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20 Tomato shape or variety according to publication Waxed Microbe Time Decontamination variable(s) Temp. (C) Initial bacterial counts Reduction or growth achieved; detection (positive or negative) ParametersCommentsReference Firm tomato at the lightred stage of ripeness, free of external defects Unknown E. coli NRRL B-766 (ATCC 9637), a nonpathogenic surrogate for Salmonella (USDA-ARS-NCAUR L.K. Nakamura) (h) 24 48 1% or 5 % H2O2 (2 min or 15 min) 20 60 5.62 log CFU/g (48 h) Reduction of 1.12 to 2.04 log CFU/g (48 h) Ecacy of H2O2 in reducing the population of E. coli NRRL B-766 on dip-inoculated tomatoes, as aected by post-inoculation storage at 20C. Sapers and Jones, 2006 Firm tomato at the lightred stage of ripeness, free of external defects Unknown E. coli NRRL B-766 (ATCC 9637), a nonpathogenic surrogate for Salmonella (USDAARS-NCAUR L.K. Nakamura) 48 h 200 ppm chlorine 4 3.98 log CFU/mL Reduction of 1.16 CFU/g Ecacy of water rinse and 200 ppm Cl2 treatment in reducing the population of E. coli NRRL B-766 on dip-inoculated tomatoes, as aected by post-inoculation storage at 4C. Sapers and Jones, 2006 Red, ripe No E. coli O157:H7 CR-3, MN-28, MY29, DT-66 (Bovine feces) (Japan) 100 l spot inoculated 30 min Calcinated calcium 0.5% (wt/vol), 200 ppm chlorine water, or sterile distilled water 227.63 -7.85 log CFU/tomato for E. coli O157:H7; Reduction: Treatment with 200 ppm chlorine and calcinated calcium resulted in 3.40 and 7.85 log reductions of E. coli O157:H7, respectively. Antimicrobials were sprayed on. Bari et al., 2002 Roma (Lycopersicon esculentum) Unknown A 3-strain mixture of L. monocytogenes (Scott A, F5069 and LCDC 81-861) Spot inoculated NA X-ray (#kGy/16 min) 0.1 0.5 0.75 1.0 1.5 22Three or two strains of each bacterium were mixed with an equal volume to give approximately 107-9 CFU/ml Reduction: ~2.3 log CFU/tomato reduction of L. monocytogenes were achieved by treatment with 0.75 kGy X-ray, respectively. More than a 5 log CFU/tomato reduction was achieved at 1.0 or 1.5 kGy X-ray for all tested pathogens. Relative humidity: 55% Inactivation of inoculated Listeria monocytogenes on whole Roma tomato surfaces. Mahmoud, 2010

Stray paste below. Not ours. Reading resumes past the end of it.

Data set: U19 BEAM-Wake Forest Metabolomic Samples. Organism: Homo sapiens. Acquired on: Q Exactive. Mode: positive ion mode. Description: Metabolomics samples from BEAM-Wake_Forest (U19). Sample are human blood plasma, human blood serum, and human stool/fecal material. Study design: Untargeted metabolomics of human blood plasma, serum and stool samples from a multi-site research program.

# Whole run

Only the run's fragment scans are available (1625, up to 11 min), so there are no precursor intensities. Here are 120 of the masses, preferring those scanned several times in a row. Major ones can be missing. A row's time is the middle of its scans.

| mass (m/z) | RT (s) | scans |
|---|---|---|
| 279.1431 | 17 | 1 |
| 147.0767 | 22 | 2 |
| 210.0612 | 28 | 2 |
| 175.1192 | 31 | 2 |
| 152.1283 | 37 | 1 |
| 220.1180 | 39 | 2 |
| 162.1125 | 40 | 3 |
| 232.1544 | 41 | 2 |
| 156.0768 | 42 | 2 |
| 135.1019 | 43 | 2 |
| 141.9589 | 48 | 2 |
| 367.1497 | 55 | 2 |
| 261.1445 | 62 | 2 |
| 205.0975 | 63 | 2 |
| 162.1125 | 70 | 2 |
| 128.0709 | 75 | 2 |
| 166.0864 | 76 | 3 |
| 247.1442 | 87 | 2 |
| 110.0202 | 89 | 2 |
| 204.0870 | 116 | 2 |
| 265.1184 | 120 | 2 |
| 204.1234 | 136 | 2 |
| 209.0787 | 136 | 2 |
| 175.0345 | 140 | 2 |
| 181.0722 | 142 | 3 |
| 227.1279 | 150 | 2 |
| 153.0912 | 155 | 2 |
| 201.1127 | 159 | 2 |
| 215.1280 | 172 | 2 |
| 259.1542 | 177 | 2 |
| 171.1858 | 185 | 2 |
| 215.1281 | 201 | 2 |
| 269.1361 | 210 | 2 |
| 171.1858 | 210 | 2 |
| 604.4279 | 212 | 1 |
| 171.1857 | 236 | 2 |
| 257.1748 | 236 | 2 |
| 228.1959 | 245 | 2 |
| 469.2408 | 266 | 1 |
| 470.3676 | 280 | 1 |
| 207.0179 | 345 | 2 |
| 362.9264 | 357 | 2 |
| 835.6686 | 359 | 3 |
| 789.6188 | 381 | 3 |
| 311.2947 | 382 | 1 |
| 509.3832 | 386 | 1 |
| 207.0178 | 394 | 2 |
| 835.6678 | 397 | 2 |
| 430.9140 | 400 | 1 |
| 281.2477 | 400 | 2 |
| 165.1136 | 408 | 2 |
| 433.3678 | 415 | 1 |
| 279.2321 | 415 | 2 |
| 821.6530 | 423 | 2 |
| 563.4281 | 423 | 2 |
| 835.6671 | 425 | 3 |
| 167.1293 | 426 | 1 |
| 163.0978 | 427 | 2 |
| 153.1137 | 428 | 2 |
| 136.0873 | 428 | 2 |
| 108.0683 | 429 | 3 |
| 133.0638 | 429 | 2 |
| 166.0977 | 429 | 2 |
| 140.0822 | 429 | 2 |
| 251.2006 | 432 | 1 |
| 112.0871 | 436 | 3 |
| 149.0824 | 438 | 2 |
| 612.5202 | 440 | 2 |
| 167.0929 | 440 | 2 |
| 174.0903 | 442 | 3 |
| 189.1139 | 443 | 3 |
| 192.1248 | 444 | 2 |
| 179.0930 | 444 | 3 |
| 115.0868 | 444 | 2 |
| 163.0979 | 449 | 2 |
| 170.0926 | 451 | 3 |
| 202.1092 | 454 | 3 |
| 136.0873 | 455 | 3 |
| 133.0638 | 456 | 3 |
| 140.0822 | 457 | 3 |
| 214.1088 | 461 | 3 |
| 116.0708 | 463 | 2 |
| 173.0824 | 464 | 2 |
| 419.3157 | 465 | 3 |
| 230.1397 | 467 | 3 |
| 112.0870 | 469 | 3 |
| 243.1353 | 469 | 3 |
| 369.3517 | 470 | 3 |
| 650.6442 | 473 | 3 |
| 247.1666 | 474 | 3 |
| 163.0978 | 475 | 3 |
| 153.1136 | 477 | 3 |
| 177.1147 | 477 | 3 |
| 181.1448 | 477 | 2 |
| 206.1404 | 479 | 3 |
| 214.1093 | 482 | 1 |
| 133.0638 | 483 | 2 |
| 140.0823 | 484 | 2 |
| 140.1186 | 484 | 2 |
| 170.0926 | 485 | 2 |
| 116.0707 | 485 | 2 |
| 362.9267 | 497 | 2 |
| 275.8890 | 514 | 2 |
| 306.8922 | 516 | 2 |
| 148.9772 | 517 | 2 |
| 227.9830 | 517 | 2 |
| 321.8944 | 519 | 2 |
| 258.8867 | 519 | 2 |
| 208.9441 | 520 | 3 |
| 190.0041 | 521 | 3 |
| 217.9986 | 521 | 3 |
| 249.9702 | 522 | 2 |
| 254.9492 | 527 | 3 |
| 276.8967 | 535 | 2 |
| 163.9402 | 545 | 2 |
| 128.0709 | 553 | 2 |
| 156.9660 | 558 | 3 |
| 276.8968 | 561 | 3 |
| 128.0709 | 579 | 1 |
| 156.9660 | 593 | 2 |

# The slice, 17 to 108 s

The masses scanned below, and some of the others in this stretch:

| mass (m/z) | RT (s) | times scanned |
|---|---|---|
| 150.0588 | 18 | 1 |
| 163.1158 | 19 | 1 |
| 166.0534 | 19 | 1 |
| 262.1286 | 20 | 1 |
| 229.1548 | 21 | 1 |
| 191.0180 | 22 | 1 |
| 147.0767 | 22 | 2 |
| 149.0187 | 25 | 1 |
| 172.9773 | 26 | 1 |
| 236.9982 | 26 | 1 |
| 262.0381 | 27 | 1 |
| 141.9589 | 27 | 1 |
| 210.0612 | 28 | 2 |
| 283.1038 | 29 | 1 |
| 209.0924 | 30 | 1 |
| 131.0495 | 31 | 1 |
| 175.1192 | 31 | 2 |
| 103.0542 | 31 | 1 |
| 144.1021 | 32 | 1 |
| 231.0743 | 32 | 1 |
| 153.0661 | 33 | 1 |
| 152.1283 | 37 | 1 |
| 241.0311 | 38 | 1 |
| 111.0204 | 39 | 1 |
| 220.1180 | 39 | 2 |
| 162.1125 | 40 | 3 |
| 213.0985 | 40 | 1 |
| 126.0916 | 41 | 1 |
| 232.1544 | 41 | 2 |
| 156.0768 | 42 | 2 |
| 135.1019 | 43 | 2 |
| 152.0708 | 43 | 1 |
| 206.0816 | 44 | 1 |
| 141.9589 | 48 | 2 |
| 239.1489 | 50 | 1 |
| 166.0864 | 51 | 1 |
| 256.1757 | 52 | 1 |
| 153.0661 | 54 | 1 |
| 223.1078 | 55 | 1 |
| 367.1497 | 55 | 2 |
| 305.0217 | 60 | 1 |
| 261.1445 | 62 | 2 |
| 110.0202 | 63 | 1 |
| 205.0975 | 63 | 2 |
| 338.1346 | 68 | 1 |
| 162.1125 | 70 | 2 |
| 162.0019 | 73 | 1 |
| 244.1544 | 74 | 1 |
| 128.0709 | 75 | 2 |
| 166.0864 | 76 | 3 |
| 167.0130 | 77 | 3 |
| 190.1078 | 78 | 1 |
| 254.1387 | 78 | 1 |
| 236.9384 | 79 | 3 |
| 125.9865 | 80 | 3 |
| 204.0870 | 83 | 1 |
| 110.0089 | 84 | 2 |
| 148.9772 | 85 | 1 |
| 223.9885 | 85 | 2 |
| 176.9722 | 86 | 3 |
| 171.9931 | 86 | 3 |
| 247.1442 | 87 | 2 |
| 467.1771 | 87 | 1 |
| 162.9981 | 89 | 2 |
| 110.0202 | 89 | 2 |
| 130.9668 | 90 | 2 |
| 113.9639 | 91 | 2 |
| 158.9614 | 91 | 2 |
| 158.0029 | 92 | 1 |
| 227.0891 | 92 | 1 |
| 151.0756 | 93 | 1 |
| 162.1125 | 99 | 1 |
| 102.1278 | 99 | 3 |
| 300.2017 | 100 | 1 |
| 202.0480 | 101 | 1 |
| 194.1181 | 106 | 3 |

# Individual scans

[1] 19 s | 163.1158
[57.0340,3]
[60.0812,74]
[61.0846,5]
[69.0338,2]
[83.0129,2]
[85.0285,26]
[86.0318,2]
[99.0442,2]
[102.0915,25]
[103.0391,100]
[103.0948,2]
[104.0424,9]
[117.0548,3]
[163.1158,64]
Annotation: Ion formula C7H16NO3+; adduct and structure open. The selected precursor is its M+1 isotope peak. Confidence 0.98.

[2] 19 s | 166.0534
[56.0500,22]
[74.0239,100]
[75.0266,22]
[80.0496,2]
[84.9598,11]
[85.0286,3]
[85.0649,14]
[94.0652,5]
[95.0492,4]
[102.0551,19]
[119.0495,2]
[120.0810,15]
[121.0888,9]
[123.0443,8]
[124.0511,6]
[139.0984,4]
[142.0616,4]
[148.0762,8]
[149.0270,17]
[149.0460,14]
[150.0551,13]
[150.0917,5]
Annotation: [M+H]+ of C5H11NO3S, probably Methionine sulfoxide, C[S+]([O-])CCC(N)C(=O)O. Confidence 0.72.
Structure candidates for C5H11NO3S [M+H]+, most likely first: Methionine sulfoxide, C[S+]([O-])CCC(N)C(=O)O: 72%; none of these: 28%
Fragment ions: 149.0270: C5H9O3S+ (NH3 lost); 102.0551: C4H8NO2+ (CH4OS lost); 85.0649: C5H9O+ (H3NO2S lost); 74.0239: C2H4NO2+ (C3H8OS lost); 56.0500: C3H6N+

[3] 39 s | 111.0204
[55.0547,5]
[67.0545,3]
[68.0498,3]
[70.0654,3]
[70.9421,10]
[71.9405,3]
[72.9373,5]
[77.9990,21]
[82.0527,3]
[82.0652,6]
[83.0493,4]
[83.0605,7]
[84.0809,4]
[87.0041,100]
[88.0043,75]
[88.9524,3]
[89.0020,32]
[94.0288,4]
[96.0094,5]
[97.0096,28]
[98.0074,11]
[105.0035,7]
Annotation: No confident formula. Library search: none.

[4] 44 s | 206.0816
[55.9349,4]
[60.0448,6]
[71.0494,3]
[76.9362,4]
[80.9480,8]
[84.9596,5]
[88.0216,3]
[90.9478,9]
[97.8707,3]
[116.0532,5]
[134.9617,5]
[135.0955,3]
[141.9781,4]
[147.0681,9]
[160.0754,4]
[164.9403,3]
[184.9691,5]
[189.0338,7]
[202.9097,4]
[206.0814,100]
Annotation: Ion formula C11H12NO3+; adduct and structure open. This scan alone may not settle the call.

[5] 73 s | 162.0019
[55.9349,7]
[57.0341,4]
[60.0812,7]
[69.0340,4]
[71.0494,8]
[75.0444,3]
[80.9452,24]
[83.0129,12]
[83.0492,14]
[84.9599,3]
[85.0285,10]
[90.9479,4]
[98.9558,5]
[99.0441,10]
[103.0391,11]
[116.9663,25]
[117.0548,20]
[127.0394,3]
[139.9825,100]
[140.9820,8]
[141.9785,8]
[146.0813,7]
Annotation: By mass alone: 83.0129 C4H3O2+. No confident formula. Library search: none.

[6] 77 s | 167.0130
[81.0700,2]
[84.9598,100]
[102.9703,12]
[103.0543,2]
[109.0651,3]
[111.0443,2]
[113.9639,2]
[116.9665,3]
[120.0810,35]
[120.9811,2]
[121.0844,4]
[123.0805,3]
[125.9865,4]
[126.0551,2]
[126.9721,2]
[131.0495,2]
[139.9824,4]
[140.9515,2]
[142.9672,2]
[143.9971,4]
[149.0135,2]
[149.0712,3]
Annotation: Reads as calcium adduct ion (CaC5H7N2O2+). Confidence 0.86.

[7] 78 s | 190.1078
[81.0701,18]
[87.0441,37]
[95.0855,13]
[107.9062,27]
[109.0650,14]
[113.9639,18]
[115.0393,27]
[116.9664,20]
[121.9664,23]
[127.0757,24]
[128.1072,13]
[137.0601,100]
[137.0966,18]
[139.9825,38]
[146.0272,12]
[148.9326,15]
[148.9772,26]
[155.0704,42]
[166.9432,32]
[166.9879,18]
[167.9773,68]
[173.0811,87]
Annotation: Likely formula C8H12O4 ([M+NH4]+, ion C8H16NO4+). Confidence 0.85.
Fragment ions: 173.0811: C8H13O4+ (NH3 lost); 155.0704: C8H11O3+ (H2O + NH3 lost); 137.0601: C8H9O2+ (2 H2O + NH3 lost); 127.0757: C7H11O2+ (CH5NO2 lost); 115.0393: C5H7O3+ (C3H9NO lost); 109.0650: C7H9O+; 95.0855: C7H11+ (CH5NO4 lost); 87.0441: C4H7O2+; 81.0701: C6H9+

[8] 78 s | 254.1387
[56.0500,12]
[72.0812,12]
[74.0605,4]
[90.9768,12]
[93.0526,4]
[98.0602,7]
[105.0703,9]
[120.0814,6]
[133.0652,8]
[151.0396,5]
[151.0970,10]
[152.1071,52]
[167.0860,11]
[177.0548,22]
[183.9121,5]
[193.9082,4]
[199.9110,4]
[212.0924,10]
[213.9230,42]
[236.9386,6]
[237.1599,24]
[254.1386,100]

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21 Tomato shape or variety according to publication Waxed Microbe Time Decontamination variable(s) Temp. (C) Initial bacterial counts Reduction or growth achieved; detection (positive or negative) ParametersCommentsReference Vine-ripened (Lycopersicon esculentum Mill. cv Rutgers) No L. monocytogenes strains G1091 (Coleslaw), F8255 (Peach/plum), F8369 (Corn), HO222 (Potato), and F8027 (Celery) 50 l spot inoculated or dip inoculated in 5 liters for 1 min or 50 l spray inoculated for 2 sec with thinlayer chromatography reagent sprayer at 22C for 1 or 24 h Agitated at 150 rpm for 5 min Sterile deionized water (control) or chlorine (200 mg/ml) solution NA L. monocytogenes spot and spray inocula to each tomato were 7.37 log CFU/ml. Dip could not be determined. Reduction: Spot reduced by 1.00 and 1.54 log CFU/ml within 1 and 24 h. Reductions on spray-inoculated tomatoes were 0.52 and 1.45 log CFU/ml for 1 and 24 h. L. monocytogenes is known to be more resistant than E. coli O157:H7 and Salmonella to stresses. Higher numbers of cells were recovered from dip-inoculated tomatoes compared with spotor sprayinoculated tomatoes, regardless of drying time or treatment. Lang et al., 2004 Red, ripeNo Listeria monocytogenes ATCC 43256, ATCC 49594, JCM 7676, JCM 7672, JCM 7671 100 l spot inoculated 30 min Calcinated calcium 0.5% (wt/vol) 200 ppm chlorine water sterile distilled water 227.54 -7.59 log CFU/tomato for L. monocytogenes Reduction: Treatment with 200 ppm chlorine and calcinated calcium reduced L. monocytogenes numbers by 2.27 and 7.59 log CFU per tomato, respectively. Antimicrobials were sprayed on Bari et al., 2002 Roma Untreated (no washing, oiling, or waxing) No E. carotovora ATCC 495, ATCC 15359, ATCC 25272 300 l spot inoculated (s) 2 4 6 10 ClO2 (ppm) (High) 20 10 5 (Low) 0 1 3 5 10 237 log CFU/ml E. carotovora. Reduction: A full minute of contact with ClO2 at 20 and 10 ppm was required to achieve a 5 log reduction of E. carotovora on freshly spot-inoculated tomatoes. Immersing wet-inoculated tomatoes in water (0 ppm ClO2) for 1 min alone reduced E. carotovora by about 1.9 log CFU/cm2. On inoculated fruit surfaces, populations decreased >3 log CFU/cm2 during desiccation at 24C for 24 h. Populations of air-dried Erwinia were not signicantly reduced by ClO2 at ppm after 1 min. For each treatment, nine inoculated tomatoes were immersed in 2 liters of ClO2 or water for 20 to 60 s. Relative humidity: 40% Researchers investigated the sanitizing eects of a ClO2 solution on E. carotovora in water, on tomato surfaces, and between tomato loads. Pao et al., 2007